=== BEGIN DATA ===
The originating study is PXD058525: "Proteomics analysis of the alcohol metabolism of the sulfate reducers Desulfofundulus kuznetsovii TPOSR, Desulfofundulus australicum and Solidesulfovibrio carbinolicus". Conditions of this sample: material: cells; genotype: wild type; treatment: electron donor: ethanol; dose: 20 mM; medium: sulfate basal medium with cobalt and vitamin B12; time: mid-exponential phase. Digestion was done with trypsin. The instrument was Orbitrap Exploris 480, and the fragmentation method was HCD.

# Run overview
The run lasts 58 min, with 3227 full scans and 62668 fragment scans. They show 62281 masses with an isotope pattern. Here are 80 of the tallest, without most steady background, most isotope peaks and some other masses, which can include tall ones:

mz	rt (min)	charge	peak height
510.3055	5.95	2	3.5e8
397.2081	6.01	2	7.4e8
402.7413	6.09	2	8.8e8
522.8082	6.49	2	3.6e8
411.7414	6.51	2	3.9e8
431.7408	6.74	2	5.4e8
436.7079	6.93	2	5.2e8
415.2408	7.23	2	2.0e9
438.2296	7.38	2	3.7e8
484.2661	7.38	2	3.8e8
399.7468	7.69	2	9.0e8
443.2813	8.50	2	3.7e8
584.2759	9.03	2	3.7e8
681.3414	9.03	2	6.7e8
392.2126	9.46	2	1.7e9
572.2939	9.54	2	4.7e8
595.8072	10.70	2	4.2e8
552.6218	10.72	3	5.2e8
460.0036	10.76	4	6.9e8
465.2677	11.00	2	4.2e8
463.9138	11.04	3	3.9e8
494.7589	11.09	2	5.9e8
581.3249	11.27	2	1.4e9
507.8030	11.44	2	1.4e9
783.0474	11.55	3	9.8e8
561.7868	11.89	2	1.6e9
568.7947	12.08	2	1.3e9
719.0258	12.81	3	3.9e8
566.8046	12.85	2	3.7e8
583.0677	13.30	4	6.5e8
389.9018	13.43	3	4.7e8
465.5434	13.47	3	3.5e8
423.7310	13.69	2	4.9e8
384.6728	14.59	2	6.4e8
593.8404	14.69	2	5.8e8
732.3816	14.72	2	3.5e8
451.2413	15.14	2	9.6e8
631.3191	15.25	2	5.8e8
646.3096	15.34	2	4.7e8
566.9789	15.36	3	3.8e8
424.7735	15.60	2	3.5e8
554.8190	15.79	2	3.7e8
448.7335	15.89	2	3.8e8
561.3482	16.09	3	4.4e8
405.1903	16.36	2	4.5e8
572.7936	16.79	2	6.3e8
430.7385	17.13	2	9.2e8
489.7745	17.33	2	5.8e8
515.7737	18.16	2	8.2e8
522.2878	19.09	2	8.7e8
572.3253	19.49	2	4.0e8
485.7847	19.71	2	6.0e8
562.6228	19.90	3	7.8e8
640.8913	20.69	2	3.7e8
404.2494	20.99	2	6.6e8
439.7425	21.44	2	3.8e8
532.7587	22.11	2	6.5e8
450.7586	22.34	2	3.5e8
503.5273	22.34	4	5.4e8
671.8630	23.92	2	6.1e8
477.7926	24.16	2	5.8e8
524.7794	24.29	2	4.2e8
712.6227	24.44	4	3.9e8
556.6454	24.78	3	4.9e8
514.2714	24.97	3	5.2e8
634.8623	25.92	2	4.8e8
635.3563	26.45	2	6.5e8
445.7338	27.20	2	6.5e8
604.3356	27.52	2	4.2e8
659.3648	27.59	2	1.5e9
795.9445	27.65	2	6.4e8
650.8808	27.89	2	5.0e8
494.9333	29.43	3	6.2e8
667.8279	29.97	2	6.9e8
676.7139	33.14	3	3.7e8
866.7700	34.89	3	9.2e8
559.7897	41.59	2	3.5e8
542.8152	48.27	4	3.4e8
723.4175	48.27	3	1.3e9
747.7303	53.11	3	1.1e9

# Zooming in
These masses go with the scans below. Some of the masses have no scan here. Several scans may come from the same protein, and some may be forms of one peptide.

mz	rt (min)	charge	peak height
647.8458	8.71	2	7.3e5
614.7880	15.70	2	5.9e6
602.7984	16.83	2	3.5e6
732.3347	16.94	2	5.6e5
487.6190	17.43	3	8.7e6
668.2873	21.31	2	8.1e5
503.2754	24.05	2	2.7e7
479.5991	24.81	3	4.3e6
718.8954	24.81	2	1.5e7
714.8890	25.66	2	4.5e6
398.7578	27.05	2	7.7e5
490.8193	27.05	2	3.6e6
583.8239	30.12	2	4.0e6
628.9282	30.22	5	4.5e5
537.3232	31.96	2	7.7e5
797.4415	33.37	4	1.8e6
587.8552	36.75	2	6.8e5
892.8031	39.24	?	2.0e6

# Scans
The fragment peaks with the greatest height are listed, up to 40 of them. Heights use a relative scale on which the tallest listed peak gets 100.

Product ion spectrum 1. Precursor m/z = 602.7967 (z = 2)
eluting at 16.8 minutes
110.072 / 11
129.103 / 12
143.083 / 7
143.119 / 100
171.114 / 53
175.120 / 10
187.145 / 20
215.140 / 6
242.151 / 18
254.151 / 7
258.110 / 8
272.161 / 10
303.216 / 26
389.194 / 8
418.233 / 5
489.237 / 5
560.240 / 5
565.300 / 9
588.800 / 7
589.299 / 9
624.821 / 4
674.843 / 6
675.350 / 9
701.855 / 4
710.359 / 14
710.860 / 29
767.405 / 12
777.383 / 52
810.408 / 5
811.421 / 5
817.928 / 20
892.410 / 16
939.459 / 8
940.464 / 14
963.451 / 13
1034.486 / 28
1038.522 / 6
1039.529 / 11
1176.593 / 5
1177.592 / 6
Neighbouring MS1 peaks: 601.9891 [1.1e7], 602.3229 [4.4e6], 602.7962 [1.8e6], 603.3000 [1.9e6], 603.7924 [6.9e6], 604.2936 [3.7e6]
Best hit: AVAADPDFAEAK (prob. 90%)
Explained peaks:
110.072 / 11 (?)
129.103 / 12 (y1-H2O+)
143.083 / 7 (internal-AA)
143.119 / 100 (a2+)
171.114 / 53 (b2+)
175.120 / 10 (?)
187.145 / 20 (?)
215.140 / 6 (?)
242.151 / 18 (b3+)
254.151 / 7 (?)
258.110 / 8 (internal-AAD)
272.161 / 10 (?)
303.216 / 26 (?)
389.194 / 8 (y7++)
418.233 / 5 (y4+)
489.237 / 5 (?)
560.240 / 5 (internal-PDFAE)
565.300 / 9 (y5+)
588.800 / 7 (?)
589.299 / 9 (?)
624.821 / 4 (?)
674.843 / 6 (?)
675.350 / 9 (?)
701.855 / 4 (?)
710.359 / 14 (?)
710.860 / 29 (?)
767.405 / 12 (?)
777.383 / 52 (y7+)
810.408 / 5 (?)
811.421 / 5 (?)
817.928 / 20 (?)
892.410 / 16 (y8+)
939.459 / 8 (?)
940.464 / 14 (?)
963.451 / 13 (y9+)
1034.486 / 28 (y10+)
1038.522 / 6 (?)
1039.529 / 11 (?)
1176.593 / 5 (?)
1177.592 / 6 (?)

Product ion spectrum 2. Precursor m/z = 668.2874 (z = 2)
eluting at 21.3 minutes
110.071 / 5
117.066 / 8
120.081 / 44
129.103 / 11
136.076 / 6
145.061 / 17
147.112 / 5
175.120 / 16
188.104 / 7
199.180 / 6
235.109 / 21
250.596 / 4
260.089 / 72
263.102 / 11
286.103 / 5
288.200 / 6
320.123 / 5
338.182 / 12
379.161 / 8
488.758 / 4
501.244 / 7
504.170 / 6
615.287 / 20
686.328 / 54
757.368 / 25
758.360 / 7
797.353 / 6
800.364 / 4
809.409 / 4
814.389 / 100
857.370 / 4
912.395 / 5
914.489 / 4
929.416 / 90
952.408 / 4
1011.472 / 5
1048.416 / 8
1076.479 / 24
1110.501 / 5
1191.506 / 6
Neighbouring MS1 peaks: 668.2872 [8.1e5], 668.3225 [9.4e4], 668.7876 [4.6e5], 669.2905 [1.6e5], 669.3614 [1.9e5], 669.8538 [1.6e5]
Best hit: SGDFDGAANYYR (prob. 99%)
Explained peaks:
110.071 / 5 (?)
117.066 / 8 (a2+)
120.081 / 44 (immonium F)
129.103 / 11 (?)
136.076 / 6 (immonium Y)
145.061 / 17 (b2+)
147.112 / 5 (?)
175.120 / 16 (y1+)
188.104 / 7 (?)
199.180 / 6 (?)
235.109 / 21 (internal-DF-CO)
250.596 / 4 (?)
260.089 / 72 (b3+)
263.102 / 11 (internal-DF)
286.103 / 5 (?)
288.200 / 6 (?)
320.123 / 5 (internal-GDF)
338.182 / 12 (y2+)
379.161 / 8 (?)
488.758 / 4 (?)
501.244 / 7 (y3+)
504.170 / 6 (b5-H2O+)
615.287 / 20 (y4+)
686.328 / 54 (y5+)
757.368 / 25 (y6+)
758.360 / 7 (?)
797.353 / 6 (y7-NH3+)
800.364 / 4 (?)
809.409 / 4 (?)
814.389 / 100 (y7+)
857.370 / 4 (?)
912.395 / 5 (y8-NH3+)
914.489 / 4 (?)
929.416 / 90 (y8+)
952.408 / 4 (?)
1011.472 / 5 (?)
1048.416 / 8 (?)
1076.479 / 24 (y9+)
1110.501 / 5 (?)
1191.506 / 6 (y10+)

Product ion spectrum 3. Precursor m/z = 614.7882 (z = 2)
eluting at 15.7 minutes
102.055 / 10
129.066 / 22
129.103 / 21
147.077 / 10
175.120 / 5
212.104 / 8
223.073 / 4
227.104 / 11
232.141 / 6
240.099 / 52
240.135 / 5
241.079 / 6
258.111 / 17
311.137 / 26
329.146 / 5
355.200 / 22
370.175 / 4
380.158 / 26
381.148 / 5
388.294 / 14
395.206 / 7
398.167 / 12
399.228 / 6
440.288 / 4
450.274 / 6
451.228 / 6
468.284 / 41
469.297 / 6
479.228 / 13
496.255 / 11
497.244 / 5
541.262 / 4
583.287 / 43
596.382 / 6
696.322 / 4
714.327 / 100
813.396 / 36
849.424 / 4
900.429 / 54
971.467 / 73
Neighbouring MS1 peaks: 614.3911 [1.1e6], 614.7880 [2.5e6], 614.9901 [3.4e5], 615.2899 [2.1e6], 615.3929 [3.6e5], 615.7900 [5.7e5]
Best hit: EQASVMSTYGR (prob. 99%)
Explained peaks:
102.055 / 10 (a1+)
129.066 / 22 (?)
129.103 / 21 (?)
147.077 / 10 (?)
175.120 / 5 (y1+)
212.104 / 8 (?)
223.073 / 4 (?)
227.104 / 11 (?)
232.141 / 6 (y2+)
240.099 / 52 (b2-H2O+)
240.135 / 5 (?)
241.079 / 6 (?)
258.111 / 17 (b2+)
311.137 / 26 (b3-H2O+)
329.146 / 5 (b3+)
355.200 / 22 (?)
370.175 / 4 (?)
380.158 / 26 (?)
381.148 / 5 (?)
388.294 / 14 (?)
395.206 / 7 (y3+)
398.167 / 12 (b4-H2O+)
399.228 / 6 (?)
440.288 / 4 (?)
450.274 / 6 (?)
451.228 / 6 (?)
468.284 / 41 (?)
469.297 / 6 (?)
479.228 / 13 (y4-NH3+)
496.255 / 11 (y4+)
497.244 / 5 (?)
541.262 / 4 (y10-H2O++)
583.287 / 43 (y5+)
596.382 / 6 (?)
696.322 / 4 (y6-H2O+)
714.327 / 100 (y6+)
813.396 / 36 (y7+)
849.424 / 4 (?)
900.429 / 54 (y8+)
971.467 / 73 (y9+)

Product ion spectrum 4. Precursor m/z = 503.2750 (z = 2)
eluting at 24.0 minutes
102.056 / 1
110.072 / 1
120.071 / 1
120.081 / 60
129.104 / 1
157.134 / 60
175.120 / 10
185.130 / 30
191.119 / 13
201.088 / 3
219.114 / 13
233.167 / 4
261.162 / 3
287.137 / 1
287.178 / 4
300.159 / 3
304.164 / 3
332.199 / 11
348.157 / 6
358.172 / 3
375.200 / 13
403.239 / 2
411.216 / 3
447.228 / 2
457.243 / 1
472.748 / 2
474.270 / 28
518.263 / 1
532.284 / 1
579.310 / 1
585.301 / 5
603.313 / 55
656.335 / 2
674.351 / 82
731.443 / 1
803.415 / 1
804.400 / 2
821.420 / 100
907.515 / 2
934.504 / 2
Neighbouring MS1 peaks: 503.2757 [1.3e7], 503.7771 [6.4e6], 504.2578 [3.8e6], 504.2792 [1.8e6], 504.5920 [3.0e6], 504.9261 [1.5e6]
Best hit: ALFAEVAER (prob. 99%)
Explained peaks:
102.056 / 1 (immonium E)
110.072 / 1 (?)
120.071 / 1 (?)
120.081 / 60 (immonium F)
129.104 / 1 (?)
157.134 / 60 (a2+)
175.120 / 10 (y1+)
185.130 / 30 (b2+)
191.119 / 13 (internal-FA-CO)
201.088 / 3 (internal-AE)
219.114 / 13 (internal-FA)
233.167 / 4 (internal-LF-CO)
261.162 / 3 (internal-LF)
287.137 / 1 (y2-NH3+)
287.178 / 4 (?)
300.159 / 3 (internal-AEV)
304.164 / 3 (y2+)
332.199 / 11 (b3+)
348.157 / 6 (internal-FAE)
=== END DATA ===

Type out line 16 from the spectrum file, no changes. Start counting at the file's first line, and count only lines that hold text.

443.2813	8.50	2	3.7e8